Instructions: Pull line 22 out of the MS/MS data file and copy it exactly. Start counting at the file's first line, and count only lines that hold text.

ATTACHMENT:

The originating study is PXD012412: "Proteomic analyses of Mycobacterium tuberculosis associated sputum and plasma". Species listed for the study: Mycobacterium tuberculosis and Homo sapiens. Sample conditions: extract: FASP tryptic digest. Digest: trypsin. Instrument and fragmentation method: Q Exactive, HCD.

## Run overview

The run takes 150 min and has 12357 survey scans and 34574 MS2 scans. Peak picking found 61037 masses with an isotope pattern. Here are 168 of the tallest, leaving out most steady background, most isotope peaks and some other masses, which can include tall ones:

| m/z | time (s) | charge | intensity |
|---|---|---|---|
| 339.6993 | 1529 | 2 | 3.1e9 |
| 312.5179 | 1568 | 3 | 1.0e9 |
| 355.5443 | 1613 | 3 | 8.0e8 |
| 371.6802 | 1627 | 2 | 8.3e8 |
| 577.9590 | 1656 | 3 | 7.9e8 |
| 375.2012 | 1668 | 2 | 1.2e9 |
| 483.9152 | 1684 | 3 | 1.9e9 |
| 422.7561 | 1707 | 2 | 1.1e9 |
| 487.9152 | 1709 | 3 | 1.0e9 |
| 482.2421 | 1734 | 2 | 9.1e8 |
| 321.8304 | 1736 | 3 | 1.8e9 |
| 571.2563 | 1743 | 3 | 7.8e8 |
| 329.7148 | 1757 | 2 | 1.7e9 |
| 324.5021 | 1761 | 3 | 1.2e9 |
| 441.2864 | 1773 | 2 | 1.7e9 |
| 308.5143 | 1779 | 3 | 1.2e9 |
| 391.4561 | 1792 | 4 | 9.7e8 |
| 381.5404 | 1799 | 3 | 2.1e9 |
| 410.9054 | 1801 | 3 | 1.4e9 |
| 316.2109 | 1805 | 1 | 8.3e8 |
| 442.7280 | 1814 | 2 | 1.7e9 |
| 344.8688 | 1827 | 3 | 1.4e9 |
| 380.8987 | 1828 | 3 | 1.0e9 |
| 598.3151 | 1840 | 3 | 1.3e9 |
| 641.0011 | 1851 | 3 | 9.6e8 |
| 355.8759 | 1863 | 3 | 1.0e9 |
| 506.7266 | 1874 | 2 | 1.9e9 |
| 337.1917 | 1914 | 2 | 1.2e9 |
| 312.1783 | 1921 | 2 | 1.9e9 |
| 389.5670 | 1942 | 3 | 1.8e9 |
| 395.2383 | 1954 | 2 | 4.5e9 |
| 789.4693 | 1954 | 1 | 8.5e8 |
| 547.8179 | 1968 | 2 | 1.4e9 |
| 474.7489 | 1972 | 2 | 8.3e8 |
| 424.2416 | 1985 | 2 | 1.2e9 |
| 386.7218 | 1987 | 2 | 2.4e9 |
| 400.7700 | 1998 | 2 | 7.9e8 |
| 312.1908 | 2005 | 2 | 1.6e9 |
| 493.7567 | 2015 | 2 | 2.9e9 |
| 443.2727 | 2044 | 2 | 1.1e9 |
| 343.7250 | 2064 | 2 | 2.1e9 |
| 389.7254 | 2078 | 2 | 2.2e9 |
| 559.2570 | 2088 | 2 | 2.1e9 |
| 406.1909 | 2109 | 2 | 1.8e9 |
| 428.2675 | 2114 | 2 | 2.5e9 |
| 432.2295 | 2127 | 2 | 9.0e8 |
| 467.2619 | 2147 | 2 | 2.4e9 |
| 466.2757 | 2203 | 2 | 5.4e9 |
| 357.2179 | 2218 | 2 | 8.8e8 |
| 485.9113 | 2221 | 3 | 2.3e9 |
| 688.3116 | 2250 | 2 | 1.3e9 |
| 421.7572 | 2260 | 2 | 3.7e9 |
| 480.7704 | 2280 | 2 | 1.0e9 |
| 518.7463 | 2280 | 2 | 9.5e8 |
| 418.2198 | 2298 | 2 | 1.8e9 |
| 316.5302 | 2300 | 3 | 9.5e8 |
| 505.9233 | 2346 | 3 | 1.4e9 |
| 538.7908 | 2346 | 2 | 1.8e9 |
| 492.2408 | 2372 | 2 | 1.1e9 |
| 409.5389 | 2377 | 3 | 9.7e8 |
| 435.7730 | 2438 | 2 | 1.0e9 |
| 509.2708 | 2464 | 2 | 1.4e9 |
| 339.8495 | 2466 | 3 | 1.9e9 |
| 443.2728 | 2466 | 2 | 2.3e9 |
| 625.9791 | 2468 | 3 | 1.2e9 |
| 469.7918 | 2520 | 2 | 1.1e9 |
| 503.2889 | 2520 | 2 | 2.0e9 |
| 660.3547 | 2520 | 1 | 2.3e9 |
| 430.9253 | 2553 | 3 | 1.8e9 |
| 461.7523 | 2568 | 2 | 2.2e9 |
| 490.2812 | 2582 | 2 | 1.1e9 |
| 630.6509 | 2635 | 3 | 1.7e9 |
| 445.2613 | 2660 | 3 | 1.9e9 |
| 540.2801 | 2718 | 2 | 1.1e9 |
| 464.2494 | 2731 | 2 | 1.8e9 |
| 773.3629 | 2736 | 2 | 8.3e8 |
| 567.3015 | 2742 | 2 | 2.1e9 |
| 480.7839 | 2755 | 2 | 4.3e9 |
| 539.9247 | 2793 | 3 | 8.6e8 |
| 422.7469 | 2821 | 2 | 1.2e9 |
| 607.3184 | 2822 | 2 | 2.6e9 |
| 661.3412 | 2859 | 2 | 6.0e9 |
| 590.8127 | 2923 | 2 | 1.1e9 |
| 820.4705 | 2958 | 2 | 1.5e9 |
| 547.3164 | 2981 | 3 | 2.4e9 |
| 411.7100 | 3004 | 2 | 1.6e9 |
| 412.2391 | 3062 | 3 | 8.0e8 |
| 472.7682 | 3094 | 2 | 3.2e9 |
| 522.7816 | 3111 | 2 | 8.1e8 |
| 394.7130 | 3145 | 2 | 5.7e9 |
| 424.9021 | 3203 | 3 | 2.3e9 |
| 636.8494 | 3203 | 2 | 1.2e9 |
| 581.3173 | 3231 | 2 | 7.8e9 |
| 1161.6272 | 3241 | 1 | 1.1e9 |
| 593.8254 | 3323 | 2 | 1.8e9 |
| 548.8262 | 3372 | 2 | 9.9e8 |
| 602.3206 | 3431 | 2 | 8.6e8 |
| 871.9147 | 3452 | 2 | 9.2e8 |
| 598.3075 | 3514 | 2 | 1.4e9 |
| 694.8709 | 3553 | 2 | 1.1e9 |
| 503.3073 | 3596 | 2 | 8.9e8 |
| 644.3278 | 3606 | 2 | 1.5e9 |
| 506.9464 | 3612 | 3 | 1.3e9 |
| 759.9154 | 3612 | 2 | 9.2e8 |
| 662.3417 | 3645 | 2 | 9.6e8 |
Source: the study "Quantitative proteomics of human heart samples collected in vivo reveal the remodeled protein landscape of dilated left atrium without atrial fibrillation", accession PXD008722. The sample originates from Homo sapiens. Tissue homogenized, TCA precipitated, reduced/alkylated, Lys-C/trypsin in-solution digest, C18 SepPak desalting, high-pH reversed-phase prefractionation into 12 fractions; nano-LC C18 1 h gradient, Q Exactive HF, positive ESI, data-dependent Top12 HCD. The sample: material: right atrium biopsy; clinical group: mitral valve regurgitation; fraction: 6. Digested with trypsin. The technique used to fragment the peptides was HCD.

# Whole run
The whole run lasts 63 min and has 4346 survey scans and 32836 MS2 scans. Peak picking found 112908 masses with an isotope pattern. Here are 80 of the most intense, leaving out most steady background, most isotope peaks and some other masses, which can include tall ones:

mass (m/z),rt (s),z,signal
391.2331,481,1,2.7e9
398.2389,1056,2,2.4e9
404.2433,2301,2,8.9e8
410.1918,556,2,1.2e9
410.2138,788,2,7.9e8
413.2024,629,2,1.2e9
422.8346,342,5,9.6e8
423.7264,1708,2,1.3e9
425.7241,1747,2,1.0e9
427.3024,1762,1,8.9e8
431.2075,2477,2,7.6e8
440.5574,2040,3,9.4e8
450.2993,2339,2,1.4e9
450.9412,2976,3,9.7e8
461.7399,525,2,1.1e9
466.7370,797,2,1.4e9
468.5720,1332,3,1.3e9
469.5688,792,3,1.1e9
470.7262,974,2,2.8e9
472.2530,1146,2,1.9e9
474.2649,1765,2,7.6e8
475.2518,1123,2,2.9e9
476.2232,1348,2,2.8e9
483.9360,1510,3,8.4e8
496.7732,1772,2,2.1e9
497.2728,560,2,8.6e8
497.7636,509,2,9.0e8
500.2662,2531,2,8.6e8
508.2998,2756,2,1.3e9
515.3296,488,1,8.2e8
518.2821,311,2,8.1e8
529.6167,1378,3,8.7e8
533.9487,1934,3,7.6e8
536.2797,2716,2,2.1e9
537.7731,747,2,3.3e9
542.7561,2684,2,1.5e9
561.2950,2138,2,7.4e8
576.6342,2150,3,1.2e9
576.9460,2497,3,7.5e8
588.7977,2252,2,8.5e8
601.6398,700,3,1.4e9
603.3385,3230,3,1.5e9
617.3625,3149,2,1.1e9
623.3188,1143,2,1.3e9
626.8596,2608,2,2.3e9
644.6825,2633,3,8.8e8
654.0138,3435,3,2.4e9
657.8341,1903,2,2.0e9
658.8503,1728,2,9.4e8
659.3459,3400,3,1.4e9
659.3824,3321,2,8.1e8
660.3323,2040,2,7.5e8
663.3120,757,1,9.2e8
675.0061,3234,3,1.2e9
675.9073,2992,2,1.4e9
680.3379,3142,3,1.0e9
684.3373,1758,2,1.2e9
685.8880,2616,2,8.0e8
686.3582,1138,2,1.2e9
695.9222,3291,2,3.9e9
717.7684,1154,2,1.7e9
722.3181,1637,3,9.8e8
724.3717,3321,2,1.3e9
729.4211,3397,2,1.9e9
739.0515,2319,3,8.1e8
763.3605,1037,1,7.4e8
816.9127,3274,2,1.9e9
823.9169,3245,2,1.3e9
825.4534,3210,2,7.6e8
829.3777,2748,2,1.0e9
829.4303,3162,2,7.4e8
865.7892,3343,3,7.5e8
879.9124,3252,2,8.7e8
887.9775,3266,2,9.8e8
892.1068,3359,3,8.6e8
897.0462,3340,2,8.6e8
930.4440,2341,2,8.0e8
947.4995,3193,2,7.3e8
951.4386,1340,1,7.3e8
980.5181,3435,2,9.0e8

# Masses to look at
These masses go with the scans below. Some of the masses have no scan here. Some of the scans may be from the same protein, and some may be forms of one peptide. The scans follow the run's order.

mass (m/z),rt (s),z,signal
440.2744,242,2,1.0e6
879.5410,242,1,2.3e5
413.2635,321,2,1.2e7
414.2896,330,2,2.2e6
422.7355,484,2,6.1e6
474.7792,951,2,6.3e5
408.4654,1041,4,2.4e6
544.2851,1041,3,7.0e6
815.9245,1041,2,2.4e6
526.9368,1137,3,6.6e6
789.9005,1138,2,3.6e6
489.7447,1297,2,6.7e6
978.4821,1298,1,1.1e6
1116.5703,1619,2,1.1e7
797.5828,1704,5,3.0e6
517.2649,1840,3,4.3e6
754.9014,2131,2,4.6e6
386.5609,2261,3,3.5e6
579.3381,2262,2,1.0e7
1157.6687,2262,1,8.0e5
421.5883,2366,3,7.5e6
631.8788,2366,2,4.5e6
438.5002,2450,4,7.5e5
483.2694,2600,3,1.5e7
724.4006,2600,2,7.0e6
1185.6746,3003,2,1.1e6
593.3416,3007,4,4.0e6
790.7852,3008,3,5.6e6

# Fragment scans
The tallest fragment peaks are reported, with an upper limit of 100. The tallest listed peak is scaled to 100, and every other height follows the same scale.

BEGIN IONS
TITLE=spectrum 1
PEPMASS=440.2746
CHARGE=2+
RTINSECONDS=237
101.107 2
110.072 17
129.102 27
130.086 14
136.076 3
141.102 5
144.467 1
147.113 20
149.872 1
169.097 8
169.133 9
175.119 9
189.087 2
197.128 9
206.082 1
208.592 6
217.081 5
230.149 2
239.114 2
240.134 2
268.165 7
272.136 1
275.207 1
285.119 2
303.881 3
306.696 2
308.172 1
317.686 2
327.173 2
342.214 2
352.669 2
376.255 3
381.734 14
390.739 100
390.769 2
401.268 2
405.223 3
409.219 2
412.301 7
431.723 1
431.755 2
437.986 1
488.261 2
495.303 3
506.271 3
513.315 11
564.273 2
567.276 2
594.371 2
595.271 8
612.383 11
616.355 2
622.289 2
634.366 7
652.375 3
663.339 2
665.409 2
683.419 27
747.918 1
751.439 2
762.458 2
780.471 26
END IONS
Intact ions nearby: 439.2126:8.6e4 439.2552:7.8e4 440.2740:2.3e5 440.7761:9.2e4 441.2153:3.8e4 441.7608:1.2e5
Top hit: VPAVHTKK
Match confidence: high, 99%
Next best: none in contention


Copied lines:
| 391.4561 | 1792 | 4 | 9.7e8 |